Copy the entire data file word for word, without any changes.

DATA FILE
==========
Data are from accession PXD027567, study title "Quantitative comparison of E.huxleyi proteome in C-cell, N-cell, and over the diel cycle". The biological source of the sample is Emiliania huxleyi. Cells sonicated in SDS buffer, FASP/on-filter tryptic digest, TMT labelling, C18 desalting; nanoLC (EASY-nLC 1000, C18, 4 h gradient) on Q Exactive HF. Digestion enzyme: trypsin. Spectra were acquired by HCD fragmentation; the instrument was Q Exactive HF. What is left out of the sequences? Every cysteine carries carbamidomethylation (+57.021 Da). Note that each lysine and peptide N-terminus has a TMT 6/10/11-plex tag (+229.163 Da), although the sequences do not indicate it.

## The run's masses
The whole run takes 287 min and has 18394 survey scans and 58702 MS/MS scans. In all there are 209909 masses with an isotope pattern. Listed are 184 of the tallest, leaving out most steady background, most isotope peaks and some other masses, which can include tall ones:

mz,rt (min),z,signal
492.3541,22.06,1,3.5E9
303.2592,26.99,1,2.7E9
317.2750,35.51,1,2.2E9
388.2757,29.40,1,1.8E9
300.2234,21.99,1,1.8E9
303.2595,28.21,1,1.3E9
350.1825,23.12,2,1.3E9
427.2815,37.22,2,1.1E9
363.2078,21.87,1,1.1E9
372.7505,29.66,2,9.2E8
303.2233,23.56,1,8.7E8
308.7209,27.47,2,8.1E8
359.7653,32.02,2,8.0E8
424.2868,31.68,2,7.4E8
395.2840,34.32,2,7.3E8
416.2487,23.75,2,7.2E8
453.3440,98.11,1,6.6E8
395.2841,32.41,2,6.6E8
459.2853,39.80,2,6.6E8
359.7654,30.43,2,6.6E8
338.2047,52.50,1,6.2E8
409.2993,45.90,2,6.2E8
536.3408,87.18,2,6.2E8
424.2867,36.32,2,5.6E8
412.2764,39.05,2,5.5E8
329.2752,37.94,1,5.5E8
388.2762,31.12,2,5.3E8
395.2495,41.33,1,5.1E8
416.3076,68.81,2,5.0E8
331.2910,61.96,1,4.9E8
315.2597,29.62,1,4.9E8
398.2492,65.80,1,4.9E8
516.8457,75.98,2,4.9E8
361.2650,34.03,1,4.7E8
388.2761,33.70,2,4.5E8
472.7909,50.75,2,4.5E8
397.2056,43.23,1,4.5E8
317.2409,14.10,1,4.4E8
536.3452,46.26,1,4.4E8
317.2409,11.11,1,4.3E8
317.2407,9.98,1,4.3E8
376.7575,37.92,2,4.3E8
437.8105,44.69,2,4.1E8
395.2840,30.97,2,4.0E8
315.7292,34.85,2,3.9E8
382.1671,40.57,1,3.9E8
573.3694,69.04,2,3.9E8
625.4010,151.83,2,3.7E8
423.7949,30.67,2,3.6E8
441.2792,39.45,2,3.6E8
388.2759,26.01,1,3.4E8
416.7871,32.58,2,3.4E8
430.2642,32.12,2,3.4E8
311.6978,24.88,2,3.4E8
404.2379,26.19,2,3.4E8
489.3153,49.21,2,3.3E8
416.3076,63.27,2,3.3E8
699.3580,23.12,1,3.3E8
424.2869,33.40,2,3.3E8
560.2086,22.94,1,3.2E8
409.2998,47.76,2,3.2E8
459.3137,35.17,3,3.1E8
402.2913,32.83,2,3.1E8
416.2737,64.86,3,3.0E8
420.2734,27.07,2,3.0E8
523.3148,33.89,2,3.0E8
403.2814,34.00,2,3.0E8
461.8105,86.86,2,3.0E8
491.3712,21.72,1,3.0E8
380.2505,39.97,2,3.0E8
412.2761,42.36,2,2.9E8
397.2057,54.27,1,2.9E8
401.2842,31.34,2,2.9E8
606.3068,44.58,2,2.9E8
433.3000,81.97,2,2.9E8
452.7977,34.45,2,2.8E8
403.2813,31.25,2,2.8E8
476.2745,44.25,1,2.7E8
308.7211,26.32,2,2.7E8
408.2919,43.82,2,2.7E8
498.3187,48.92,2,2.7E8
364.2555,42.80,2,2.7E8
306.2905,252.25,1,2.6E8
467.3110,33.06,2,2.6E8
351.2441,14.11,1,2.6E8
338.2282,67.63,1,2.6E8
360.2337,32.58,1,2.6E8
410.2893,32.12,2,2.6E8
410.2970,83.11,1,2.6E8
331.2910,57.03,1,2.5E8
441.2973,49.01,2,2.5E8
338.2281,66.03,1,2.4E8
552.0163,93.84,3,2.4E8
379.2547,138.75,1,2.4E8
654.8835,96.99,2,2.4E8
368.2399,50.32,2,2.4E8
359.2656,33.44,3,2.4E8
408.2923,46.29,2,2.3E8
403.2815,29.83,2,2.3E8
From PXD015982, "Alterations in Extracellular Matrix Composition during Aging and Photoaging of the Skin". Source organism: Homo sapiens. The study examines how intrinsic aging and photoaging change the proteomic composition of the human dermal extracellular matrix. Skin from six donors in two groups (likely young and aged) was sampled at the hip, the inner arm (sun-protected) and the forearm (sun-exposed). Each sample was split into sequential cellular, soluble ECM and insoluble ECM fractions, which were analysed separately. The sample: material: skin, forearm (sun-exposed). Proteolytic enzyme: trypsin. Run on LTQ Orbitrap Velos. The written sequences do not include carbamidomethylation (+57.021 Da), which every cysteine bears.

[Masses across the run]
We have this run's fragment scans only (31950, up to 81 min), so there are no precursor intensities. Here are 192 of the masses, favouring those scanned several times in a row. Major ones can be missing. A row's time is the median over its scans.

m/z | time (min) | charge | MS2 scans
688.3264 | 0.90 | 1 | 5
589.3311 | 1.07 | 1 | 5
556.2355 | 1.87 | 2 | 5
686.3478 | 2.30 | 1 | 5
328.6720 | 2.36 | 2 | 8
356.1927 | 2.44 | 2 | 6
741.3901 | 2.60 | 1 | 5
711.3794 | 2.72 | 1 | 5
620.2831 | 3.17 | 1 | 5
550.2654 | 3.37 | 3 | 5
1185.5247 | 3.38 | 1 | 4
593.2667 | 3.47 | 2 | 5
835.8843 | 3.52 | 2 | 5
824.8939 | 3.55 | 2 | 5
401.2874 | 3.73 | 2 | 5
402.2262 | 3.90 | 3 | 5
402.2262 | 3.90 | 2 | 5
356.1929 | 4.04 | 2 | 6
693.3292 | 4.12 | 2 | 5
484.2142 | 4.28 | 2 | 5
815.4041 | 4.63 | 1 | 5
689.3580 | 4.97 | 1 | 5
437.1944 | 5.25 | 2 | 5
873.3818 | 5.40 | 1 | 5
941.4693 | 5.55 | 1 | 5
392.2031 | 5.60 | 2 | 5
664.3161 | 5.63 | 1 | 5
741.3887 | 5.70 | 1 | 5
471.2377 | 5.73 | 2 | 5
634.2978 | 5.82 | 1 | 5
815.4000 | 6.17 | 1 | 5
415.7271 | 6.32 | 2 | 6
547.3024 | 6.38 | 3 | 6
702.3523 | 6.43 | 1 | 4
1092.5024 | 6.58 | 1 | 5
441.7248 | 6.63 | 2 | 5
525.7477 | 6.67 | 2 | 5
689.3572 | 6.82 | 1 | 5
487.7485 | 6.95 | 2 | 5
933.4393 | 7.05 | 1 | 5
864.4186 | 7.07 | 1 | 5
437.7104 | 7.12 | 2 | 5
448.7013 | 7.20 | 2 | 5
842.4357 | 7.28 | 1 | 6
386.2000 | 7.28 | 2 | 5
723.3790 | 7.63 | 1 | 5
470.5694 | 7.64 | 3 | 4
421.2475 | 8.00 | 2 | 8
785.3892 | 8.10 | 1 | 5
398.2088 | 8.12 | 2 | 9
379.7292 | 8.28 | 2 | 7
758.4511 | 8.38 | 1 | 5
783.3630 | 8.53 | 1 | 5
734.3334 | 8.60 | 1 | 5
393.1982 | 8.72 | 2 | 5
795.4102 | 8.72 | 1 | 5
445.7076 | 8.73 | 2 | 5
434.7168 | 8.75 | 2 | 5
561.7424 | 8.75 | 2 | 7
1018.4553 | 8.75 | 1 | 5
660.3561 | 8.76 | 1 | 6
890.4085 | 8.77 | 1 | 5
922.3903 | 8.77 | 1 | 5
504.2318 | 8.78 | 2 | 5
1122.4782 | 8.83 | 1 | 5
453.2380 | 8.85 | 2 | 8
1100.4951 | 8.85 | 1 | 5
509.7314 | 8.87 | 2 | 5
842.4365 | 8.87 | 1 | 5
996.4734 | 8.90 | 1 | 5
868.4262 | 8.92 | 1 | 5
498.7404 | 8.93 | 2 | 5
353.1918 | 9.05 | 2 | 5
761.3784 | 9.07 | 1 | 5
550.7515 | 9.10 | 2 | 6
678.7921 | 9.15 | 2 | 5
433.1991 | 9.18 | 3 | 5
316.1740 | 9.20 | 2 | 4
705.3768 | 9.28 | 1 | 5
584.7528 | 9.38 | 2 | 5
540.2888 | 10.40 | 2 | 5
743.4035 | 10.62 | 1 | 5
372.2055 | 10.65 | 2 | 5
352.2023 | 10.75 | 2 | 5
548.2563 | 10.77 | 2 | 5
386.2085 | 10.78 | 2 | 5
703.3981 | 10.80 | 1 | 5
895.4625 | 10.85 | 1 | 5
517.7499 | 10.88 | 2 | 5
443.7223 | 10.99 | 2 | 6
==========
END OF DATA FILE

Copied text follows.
Data are from accession PXD027567, study title "Quantitative comparison of E.huxleyi proteome in C-cell, N-cell, and over the diel cycle". The biological source of the sample is Emiliania huxleyi. Cells sonicated in SDS buffer, FASP/on-filter tryptic digest, TMT labelling, C18 desalting; nanoLC (EASY-nLC 1000, C18, 4 h gradient) on Q Exactive HF. Digestion enzyme: trypsin. Spectra were acquired by HCD fragmentation; the instrument was Q Exactive HF. What is left out of the sequences? Every cysteine carries carbamidomethylation (+57.021 Da). Note that each lysine and peptide N-terminus has a TMT 6/10/11-plex tag (+229.163 Da), although the sequences do not indicate it.

## The run's masses
The whole run takes 287 min and has 18394 survey scans and 58702 MS/MS scans. In all there are 209909 masses with an isotope pattern. Listed are 184 of the tallest, leaving out most steady background, most isotope peaks and some other masses, which can include tall ones:

mz,rt (min),z,signal
492.3541,22.06,1,3.5E9
303.2592,26.99,1,2.7E9
317.2750,35.51,1,2.2E9
388.2757,29.40,1,1.8E9
300.2234,21.99,1,1.8E9
303.2595,28.21,1,1.3E9
350.1825,23.12,2,1.3E9
427.2815,37.22,2,1.1E9
363.2078,21.87,1,1.1E9
372.7505,29.66,2,9.2E8
303.2233,23.56,1,8.7E8
308.7209,27.47,2,8.1E8
359.7653,32.02,2,8.0E8
424.2868,31.68,2,7.4E8
395.2840,34.32,2,7.3E8
416.2487,23.75,2,7.2E8
453.3440,98.11,1,6.6E8
395.2841,32.41,2,6.6E8
459.2853,39.80,2,6.6E8
359.7654,30.43,2,6.6E8
338.2047,52.50,1,6.2E8
409.2993,45.90,2,6.2E8
536.3408,87.18,2,6.2E8
424.2867,36.32,2,5.6E8
412.2764,39.05,2,5.5E8
329.2752,37.94,1,5.5E8
388.2762,31.12,2,5.3E8
395.2495,41.33,1,5.1E8
416.3076,68.81,2,5.0E8
331.2910,61.96,1,4.9E8
315.2597,29.62,1,4.9E8
398.2492,65.80,1,4.9E8
516.8457,75.98,2,4.9E8
361.2650,34.03,1,4.7E8
388.2761,33.70,2,4.5E8
472.7909,50.75,2,4.5E8
397.2056,43.23,1,4.5E8
317.2409,14.10,1,4.4E8
536.3452,46.26,1,4.4E8
317.2409,11.11,1,4.3E8
317.2407,9.98,1,4.3E8
376.7575,37.92,2,4.3E8
437.8105,44.69,2,4.1E8
395.2840,30.97,2,4.0E8
315.7292,34.85,2,3.9E8
382.1671,40.57,1,3.9E8
573.3694,69.04,2,3.9E8
625.4010,151.83,2,3.7E8
423.7949,30.67,2,3.6E8
441.2792,39.45,2,3.6E8
388.2759,26.01,1,3.4E8
416.7871,32.58,2,3.4E8
430.2642,32.12,2,3.4E8
311.6978,24.88,2,3.4E8
404.2379,26.19,2,3.4E8
489.3153,49.21,2,3.3E8
416.3076,63.27,2,3.3E8
699.3580,23.12,1,3.3E8
424.2869,33.40,2,3.3E8
560.2086,22.94,1,3.2E8
409.2998,47.76,2,3.2E8
459.3137,35.17,3,3.1E8
402.2913,32.83,2,3.1E8
416.2737,64.86,3,3.0E8
420.2734,27.07,2,3.0E8
523.3148,33.89,2,3.0E8
403.2814,34.00,2,3.0E8
461.8105,86.86,2,3.0E8
491.3712,21.72,1,3.0E8
380.2505,39.97,2,3.0E8
412.2761,42.36,2,2.9E8
397.2057,54.27,1,2.9E8
401.2842,31.34,2,2.9E8
606.3068,44.58,2,2.9E8
433.3000,81.97,2,2.9E8
452.7977,34.45,2,2.8E8
403.2813,31.25,2,2.8E8
476.2745,44.25,1,2.7E8
308.7211,26.32,2,2.7E8
408.2919,43.82,2,2.7E8
498.3187,48.92,2,2.7E8
364.2555,42.80,2,2.7E8
306.2905,252.25,1,2.6E8
467.3110,33.06,2,2.6E8
351.2441,14.11,1,2.6E8
338.2282,67.63,1,2.6E8
360.2337,32.58,1,2.6E8
410.2893,32.12,2,2.6E8
410.2970,83.11,1,2.6E8
331.2910,57.03,1,2.5E8
441.2973,49.01,2,2.5E8
338.2281,66.03,1,2.4E8
552.0163,93.84,3,2.4E8
379.2547,138.75,1,2.4E8
654.8835,96.99,2,2.4E8
368.2399,50.32,2,2.4E8
359.2656,33.44,3,2.4E8
408.2923,46.29,2,2.3E8
403.2815,29.83,2,2.3E8
From PXD015982, "Alterations in Extracellular Matrix Composition during Aging and Photoaging of the Skin". Source organism: Homo sapiens. The study examines how intrinsic aging and photoaging change the proteomic composition of the human dermal extracellular matrix. Skin from six donors in two groups (likely young and aged) was sampled at the hip, the inner arm (sun-protected) and the forearm (sun-exposed). Each sample was split into sequential cellular, soluble ECM and insoluble ECM fractions, which were analysed separately. The sample: material: skin, forearm (sun-exposed). Proteolytic enzyme: trypsin. Run on LTQ Orbitrap Velos. The written sequences do not include carbamidomethylation (+57.021 Da), which every cysteine bears.

[Masses across the run]
We have this run's fragment scans only (31950, up to 81 min), so there are no precursor intensities. Here are 192 of the masses, favouring those scanned several times in a row. Major ones can be missing. A row's time is the median over its scans.

m/z | time (min) | charge | MS2 scans
688.3264 | 0.90 | 1 | 5
589.3311 | 1.07 | 1 | 5
556.2355 | 1.87 | 2 | 5
686.3478 | 2.30 | 1 | 5
328.6720 | 2.36 | 2 | 8
356.1927 | 2.44 | 2 | 6
741.3901 | 2.60 | 1 | 5
711.3794 | 2.72 | 1 | 5
620.2831 | 3.17 | 1 | 5
550.2654 | 3.37 | 3 | 5
1185.5247 | 3.38 | 1 | 4
593.2667 | 3.47 | 2 | 5
835.8843 | 3.52 | 2 | 5
824.8939 | 3.55 | 2 | 5
401.2874 | 3.73 | 2 | 5
402.2262 | 3.90 | 3 | 5
402.2262 | 3.90 | 2 | 5
356.1929 | 4.04 | 2 | 6
693.3292 | 4.12 | 2 | 5
484.2142 | 4.28 | 2 | 5
815.4041 | 4.63 | 1 | 5
689.3580 | 4.97 | 1 | 5
437.1944 | 5.25 | 2 | 5
873.3818 | 5.40 | 1 | 5
941.4693 | 5.55 | 1 | 5
392.2031 | 5.60 | 2 | 5
664.3161 | 5.63 | 1 | 5
741.3887 | 5.70 | 1 | 5
471.2377 | 5.73 | 2 | 5
634.2978 | 5.82 | 1 | 5
815.4000 | 6.17 | 1 | 5
415.7271 | 6.32 | 2 | 6
547.3024 | 6.38 | 3 | 6
702.3523 | 6.43 | 1 | 4
1092.5024 | 6.58 | 1 | 5
441.7248 | 6.63 | 2 | 5
525.7477 | 6.67 | 2 | 5
689.3572 | 6.82 | 1 | 5
487.7485 | 6.95 | 2 | 5
933.4393 | 7.05 | 1 | 5
864.4186 | 7.07 | 1 | 5
437.7104 | 7.12 | 2 | 5
448.7013 | 7.20 | 2 | 5
842.4357 | 7.28 | 1 | 6
386.2000 | 7.28 | 2 | 5
723.3790 | 7.63 | 1 | 5
470.5694 | 7.64 | 3 | 4
421.2475 | 8.00 | 2 | 8
785.3892 | 8.10 | 1 | 5
398.2088 | 8.12 | 2 | 9
379.7292 | 8.28 | 2 | 7
758.4511 | 8.38 | 1 | 5
783.3630 | 8.53 | 1 | 5
734.3334 | 8.60 | 1 | 5
393.1982 | 8.72 | 2 | 5
795.4102 | 8.72 | 1 | 5
445.7076 | 8.73 | 2 | 5
434.7168 | 8.75 | 2 | 5
561.7424 | 8.75 | 2 | 7
1018.4553 | 8.75 | 1 | 5
660.3561 | 8.76 | 1 | 6
890.4085 | 8.77 | 1 | 5
922.3903 | 8.77 | 1 | 5
504.2318 | 8.78 | 2 | 5
1122.4782 | 8.83 | 1 | 5
453.2380 | 8.85 | 2 | 8
1100.4951 | 8.85 | 1 | 5
509.7314 | 8.87 | 2 | 5
842.4365 | 8.87 | 1 | 5
996.4734 | 8.90 | 1 | 5
868.4262 | 8.92 | 1 | 5
498.7404 | 8.93 | 2 | 5
353.1918 | 9.05 | 2 | 5
761.3784 | 9.07 | 1 | 5
550.7515 | 9.10 | 2 | 6
678.7921 | 9.15 | 2 | 5
433.1991 | 9.18 | 3 | 5
316.1740 | 9.20 | 2 | 4
705.3768 | 9.28 | 1 | 5
584.7528 | 9.38 | 2 | 5
540.2888 | 10.40 | 2 | 5
743.4035 | 10.62 | 1 | 5
372.2055 | 10.65 | 2 | 5
352.2023 | 10.75 | 2 | 5
548.2563 | 10.77 | 2 | 5
386.2085 | 10.78 | 2 | 5
703.3981 | 10.80 | 1 | 5
895.4625 | 10.85 | 1 | 5
517.7499 | 10.88 | 2 | 5
443.7223 | 10.99 | 2 | 6